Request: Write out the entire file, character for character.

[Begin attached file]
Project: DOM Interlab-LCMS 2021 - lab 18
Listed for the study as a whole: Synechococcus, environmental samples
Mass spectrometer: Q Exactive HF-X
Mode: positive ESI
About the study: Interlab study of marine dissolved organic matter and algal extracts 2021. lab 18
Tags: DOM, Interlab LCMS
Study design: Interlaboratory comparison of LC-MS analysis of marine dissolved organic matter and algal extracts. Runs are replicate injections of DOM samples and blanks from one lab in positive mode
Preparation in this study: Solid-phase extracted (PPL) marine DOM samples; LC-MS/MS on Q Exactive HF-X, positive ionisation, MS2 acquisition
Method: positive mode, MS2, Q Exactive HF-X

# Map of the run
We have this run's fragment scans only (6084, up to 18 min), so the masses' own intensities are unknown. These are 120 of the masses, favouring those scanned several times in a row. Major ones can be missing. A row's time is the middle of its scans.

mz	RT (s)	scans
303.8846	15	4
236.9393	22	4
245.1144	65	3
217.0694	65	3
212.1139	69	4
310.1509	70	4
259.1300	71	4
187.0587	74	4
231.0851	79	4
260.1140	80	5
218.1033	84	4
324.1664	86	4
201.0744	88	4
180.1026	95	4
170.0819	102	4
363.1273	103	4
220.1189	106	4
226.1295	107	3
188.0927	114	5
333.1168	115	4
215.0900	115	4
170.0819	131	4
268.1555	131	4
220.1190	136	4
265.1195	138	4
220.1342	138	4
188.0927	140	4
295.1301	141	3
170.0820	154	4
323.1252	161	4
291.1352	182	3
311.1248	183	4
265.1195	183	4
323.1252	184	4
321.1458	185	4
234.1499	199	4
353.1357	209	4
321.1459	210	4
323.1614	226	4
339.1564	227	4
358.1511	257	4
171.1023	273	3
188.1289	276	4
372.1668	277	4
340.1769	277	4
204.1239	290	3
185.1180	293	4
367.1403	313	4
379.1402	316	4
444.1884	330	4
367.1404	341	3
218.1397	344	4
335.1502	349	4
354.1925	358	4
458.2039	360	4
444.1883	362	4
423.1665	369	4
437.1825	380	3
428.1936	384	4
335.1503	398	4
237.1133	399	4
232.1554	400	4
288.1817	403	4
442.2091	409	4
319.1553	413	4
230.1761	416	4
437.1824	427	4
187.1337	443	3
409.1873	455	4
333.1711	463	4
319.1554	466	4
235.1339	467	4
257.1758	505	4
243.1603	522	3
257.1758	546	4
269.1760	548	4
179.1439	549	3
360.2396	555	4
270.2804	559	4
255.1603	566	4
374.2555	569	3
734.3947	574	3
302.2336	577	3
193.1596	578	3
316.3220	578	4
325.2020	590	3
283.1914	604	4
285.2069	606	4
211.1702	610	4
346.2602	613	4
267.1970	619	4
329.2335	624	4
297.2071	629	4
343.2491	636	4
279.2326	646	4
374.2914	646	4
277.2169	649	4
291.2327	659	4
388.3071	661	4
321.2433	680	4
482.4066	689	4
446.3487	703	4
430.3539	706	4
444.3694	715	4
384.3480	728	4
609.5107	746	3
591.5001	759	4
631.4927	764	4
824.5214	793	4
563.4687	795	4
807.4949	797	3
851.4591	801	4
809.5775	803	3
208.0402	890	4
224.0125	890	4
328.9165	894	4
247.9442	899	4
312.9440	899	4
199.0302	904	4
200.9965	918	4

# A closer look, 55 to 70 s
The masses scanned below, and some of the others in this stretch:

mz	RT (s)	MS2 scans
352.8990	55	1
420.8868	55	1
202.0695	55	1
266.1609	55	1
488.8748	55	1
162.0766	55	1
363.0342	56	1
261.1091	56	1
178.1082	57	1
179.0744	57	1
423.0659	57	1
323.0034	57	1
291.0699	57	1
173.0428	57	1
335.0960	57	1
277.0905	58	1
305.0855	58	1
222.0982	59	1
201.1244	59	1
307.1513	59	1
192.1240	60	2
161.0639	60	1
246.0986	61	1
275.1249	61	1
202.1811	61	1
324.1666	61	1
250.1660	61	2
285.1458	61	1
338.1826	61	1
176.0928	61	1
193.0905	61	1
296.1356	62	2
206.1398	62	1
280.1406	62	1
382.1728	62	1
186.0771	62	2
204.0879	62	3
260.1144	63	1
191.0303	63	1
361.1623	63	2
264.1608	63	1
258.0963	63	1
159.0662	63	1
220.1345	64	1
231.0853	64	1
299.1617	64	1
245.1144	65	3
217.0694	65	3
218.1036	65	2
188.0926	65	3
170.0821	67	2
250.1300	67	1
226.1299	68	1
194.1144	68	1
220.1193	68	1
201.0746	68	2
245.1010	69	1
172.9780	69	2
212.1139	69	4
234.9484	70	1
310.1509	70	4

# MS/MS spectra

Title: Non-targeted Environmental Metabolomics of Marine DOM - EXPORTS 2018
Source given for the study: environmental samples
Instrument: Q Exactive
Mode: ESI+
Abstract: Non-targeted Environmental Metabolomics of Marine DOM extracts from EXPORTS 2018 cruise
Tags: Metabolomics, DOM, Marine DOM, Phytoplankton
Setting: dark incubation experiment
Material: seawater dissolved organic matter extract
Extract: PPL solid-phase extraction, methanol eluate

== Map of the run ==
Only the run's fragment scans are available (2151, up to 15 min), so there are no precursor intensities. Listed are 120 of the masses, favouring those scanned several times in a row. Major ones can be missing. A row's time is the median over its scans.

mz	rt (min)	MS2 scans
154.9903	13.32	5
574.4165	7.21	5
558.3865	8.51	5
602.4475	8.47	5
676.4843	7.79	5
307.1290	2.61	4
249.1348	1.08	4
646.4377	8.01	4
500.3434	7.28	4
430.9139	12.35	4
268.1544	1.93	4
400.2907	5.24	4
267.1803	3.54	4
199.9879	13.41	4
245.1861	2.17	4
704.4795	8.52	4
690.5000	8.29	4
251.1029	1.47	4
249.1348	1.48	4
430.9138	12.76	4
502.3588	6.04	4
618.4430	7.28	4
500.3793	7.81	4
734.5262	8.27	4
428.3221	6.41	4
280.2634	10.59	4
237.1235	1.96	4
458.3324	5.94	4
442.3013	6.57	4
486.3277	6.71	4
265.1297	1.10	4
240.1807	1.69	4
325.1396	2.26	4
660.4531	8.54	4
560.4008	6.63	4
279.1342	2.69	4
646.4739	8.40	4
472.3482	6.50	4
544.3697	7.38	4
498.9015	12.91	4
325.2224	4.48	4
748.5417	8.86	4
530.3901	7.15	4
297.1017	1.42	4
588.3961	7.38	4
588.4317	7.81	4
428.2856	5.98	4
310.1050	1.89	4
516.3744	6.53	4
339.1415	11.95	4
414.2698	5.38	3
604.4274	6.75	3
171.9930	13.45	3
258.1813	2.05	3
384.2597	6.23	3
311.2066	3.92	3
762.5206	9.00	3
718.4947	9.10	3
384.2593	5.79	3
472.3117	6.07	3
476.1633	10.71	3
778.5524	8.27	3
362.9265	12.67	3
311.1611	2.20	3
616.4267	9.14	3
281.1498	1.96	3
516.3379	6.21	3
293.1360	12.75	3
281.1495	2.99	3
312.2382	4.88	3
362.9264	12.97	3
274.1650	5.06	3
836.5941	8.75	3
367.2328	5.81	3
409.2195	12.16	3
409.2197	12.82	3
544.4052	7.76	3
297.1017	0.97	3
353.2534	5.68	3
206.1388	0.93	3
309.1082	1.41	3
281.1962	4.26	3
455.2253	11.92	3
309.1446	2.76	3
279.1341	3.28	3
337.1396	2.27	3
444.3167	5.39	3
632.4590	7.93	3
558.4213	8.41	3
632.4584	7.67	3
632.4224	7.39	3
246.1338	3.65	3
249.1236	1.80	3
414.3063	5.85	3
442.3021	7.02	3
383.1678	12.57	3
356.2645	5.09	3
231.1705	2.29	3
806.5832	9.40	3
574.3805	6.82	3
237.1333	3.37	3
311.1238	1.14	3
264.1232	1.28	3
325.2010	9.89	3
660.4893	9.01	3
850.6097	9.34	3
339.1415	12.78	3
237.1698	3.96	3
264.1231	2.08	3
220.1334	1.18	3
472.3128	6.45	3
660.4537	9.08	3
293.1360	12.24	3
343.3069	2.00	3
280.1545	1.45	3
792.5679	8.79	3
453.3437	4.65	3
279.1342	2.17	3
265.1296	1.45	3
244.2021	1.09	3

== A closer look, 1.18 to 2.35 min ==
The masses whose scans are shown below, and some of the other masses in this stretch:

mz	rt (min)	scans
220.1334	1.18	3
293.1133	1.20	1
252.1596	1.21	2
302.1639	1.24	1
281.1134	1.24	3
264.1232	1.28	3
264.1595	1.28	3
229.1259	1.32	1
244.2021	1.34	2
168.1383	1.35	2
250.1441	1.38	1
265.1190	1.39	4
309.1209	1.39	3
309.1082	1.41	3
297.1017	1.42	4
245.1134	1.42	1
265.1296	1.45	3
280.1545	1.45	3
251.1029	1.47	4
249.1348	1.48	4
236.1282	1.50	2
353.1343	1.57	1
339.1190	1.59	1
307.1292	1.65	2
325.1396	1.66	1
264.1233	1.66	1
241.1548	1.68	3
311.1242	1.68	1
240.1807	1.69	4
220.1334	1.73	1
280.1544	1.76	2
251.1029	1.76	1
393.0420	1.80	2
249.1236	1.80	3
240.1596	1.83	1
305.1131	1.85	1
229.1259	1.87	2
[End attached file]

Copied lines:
Project: DOM Interlab-LCMS 2021 - lab 18
Listed for the study as a whole: Synechococcus, environmental samples
Mass spectrometer: Q Exactive HF-X
Mode: positive ESI
About the study: Interlab study of marine dissolved organic matter and algal extracts 2021. lab 18
Tags: DOM, Interlab LCMS
Study design: Interlaboratory comparison of LC-MS analysis of marine dissolved organic matter and algal extracts. Runs are replicate injections of DOM samples and blanks from one lab in positive mode
Preparation in this study: Solid-phase extracted (PPL) marine DOM samples; LC-MS/MS on Q Exactive HF-X, positive ionisation, MS2 acquisition
Method: positive mode, MS2, Q Exactive HF-X

# Map of the run
We have this run's fragment scans only (6084, up to 18 min), so the masses' own intensities are unknown. These are 120 of the masses, favouring those scanned several times in a row. Major ones can be missing. A row's time is the middle of its scans.

mz	RT (s)	scans
303.8846	15	4
236.9393	22	4
245.1144	65	3
217.0694	65	3
212.1139	69	4
310.1509	70	4
259.1300	71	4
187.0587	74	4
231.0851	79	4
260.1140	80	5
218.1033	84	4
324.1664	86	4
201.0744	88	4
180.1026	95	4
170.0819	102	4
363.1273	103	4
220.1189	106	4
226.1295	107	3
188.0927	114	5
333.1168	115	4
215.0900	115	4
170.0819	131	4
268.1555	131	4
220.1190	136	4
265.1195	138	4
220.1342	138	4
188.0927	140	4
295.1301	141	3
170.0820	154	4
323.1252	161	4
291.1352	182	3
311.1248	183	4
265.1195	183	4
323.1252	184	4
321.1458	185	4
234.1499	199	4
353.1357	209	4
321.1459	210	4
323.1614	226	4
339.1564	227	4
358.1511	257	4
171.1023	273	3
188.1289	276	4
372.1668	277	4
340.1769	277	4
204.1239	290	3
185.1180	293	4
367.1403	313	4
379.1402	316	4
444.1884	330	4
367.1404	341	3
218.1397	344	4
335.1502	349	4
354.1925	358	4
458.2039	360	4
444.1883	362	4
423.1665	369	4
437.1825	380	3
428.1936	384	4
335.1503	398	4
237.1133	399	4
232.1554	400	4
288.1817	403	4
442.2091	409	4
319.1553	413	4
230.1761	416	4
437.1824	427	4
187.1337	443	3
409.1873	455	4
333.1711	463	4
319.1554	466	4
235.1339	467	4
257.1758	505	4
243.1603	522	3
257.1758	546	4
269.1760	548	4
179.1439	549	3
360.2396	555	4
270.2804	559	4
255.1603	566	4
374.2555	569	3
734.3947	574	3
302.2336	577	3
193.1596	578	3
316.3220	578	4
325.2020	590	3
283.1914	604	4
285.2069	606	4
211.1702	610	4
346.2602	613	4
267.1970	619	4
329.2335	624	4
297.2071	629	4
343.2491	636	4
279.2326	646	4
374.2914	646	4
277.2169	649	4
291.2327	659	4
388.3071	661	4
321.2433	680	4
482.4066	689	4
446.3487	703	4
430.3539	706	4
444.3694	715	4
384.3480	728	4
609.5107	746	3
591.5001	759	4
631.4927	764	4
824.5214	793	4
563.4687	795	4
807.4949	797	3
851.4591	801	4
809.5775	803	3
208.0402	890	4
224.0125	890	4
328.9165	894	4
247.9442	899	4
312.9440	899	4
199.0302	904	4
200.9965	918	4

# A closer look, 55 to 70 s
The masses scanned below, and some of the others in this stretch:

mz	RT (s)	MS2 scans
352.8990	55	1
420.8868	55	1
202.0695	55	1
266.1609	55	1
488.8748	55	1
162.0766	55	1
363.0342	56	1
261.1091	56	1
178.1082	57	1
179.0744	57	1
423.0659	57	1
323.0034	57	1
291.0699	57	1
173.0428	57	1
335.0960	57	1
277.0905	58	1
305.0855	58	1
222.0982	59	1
201.1244	59	1
307.1513	59	1
192.1240	60	2
161.0639	60	1
246.0986	61	1
275.1249	61	1
202.1811	61	1
324.1666	61	1
250.1660	61	2
285.1458	61	1
338.1826	61	1
176.0928	61	1
193.0905	61	1
296.1356	62	2
206.1398	62	1
280.1406	62	1
382.1728	62	1
186.0771	62	2
204.0879	62	3
260.1144	63	1
191.0303	63	1
361.1623	63	2
264.1608	63	1
258.0963	63	1
159.0662	63	1
220.1345	64	1
231.0853	64	1
299.1617	64	1
245.1144	65	3
217.0694	65	3
218.1036	65	2
188.0926	65	3
170.0821	67	2
250.1300	67	1
226.1299	68	1
194.1144	68	1
220.1193	68	1
201.0746	68	2
245.1010	69	1
172.9780	69	2
212.1139	69	4
234.9484	70	1
310.1509	70	4

# MS/MS spectra

Title: Non-targeted Environmental Metabolomics of Marine DOM - EXPORTS 2018
Source given for the study: environmental samples
Instrument: Q Exactive
Mode: ESI+
Abstract: Non-targeted Environmental Metabolomics of Marine DOM extracts from EXPORTS 2018 cruise
Tags: Metabolomics, DOM, Marine DOM, Phytoplankton
Setting: dark incubation experiment
Material: seawater dissolved organic matter extract
Extract: PPL solid-phase extraction, methanol eluate

== Map of the run ==
Only the run's fragment scans are available (2151, up to 15 min), so there are no precursor intensities. Listed are 120 of the masses, favouring those scanned several times in a row. Major ones can be missing. A row's time is the median over its scans.

mz	rt (min)	MS2 scans
154.9903	13.32	5
574.4165	7.21	5
558.3865	8.51	5
602.4475	8.47	5
676.4843	7.79	5
307.1290	2.61	4
249.1348	1.08	4
646.4377	8.01	4
500.3434	7.28	4
430.9139	12.35	4
268.1544	1.93	4
400.2907	5.24	4
267.1803	3.54	4
199.9879	13.41	4
245.1861	2.17	4
704.4795	8.52	4
690.5000	8.29	4
251.1029	1.47	4
249.1348	1.48	4
430.9138	12.76	4
502.3588	6.04	4
618.4430	7.28	4
500.3793	7.81	4
734.5262	8.27	4
428.3221	6.41	4
280.2634	10.59	4
237.1235	1.96	4
458.3324	5.94	4
442.3013	6.57	4
486.3277	6.71	4
265.1297	1.10	4
240.1807	1.69	4
325.1396	2.26	4
660.4531	8.54	4
560.4008	6.63	4
279.1342	2.69	4
646.4739	8.40	4
472.3482	6.50	4
544.3697	7.38	4
498.9015	12.91	4
325.2224	4.48	4
748.5417	8.86	4
530.3901	7.15	4
297.1017	1.42	4
588.3961	7.38	4
588.4317	7.81	4
428.2856	5.98	4
310.1050	1.89	4
516.3744	6.53	4
339.1415	11.95	4
414.2698	5.38	3
604.4274	6.75	3
171.9930	13.45	3
258.1813	2.05	3
384.2597	6.23	3
311.2066	3.92	3
762.5206	9.00	3
718.4947	9.10	3
384.2593	5.79	3
472.3117	6.07	3
476.1633	10.71	3
778.5524	8.27	3
362.9265	12.67	3
311.1611	2.20	3
616.4267	9.14	3
281.1498	1.96	3
516.3379	6.21	3
293.1360	12.75	3
281.1495	2.99	3
312.2382	4.88	3
362.9264	12.97	3
274.1650	5.06	3
836.5941	8.75	3
367.2328	5.81	3
409.2195	12.16	3
409.2197	12.82	3
544.4052	7.76	3
297.1017	0.97	3
353.2534	5.68	3
206.1388	0.93	3
309.1082	1.41	3
281.1962	4.26	3
455.2253	11.92	3
309.1446	2.76	3
279.1341	3.28	3
337.1396	2.27	3
444.3167	5.39	3
632.4590	7.93	3
558.4213	8.41	3
632.4584	7.67	3
632.4224	7.39	3
246.1338	3.65	3
249.1236	1.80	3
414.3063	5.85	3
442.3021	7.02	3
383.1678	12.57	3
356.2645	5.09	3
231.1705	2.29	3
806.5832	9.40	3
574.3805	6.82	3
237.1333	3.37	3
311.1238	1.14	3
264.1232	1.28	3
325.2010	9.89	3
660.4893	9.01	3
850.6097	9.34	3
339.1415	12.78	3
237.1698	3.96	3
264.1231	2.08	3
220.1334	1.18	3
472.3128	6.45	3
660.4537	9.08	3
293.1360	12.24	3
343.3069	2.00	3
280.1545	1.45	3
792.5679	8.79	3
453.3437	4.65	3
279.1342	2.17	3
265.1296	1.45	3
244.2021	1.09	3

== A closer look, 1.18 to 2.35 min ==
The masses whose scans are shown below, and some of the other masses in this stretch:

mz	rt (min)	scans
220.1334	1.18	3
293.1133	1.20	1
252.1596	1.21	2
302.1639	1.24	1
281.1134	1.24	3
264.1232	1.28	3
264.1595	1.28	3
229.1259	1.32	1
244.2021	1.34	2
168.1383	1.35	2
250.1441	1.38	1
265.1190	1.39	4
309.1209	1.39	3
309.1082	1.41	3
297.1017	1.42	4
245.1134	1.42	1
265.1296	1.45	3
280.1545	1.45	3
251.1029	1.47	4
249.1348	1.48	4
236.1282	1.50	2
353.1343	1.57	1
339.1190	1.59	1
307.1292	1.65	2
325.1396	1.66	1
264.1233	1.66	1
241.1548	1.68	3
311.1242	1.68	1
240.1807	1.69	4
220.1334	1.73	1
280.1544	1.76	2
251.1029	1.76	1
393.0420	1.80	2
249.1236	1.80	3
240.1596	1.83	1
305.1131	1.85	1
229.1259	1.87	2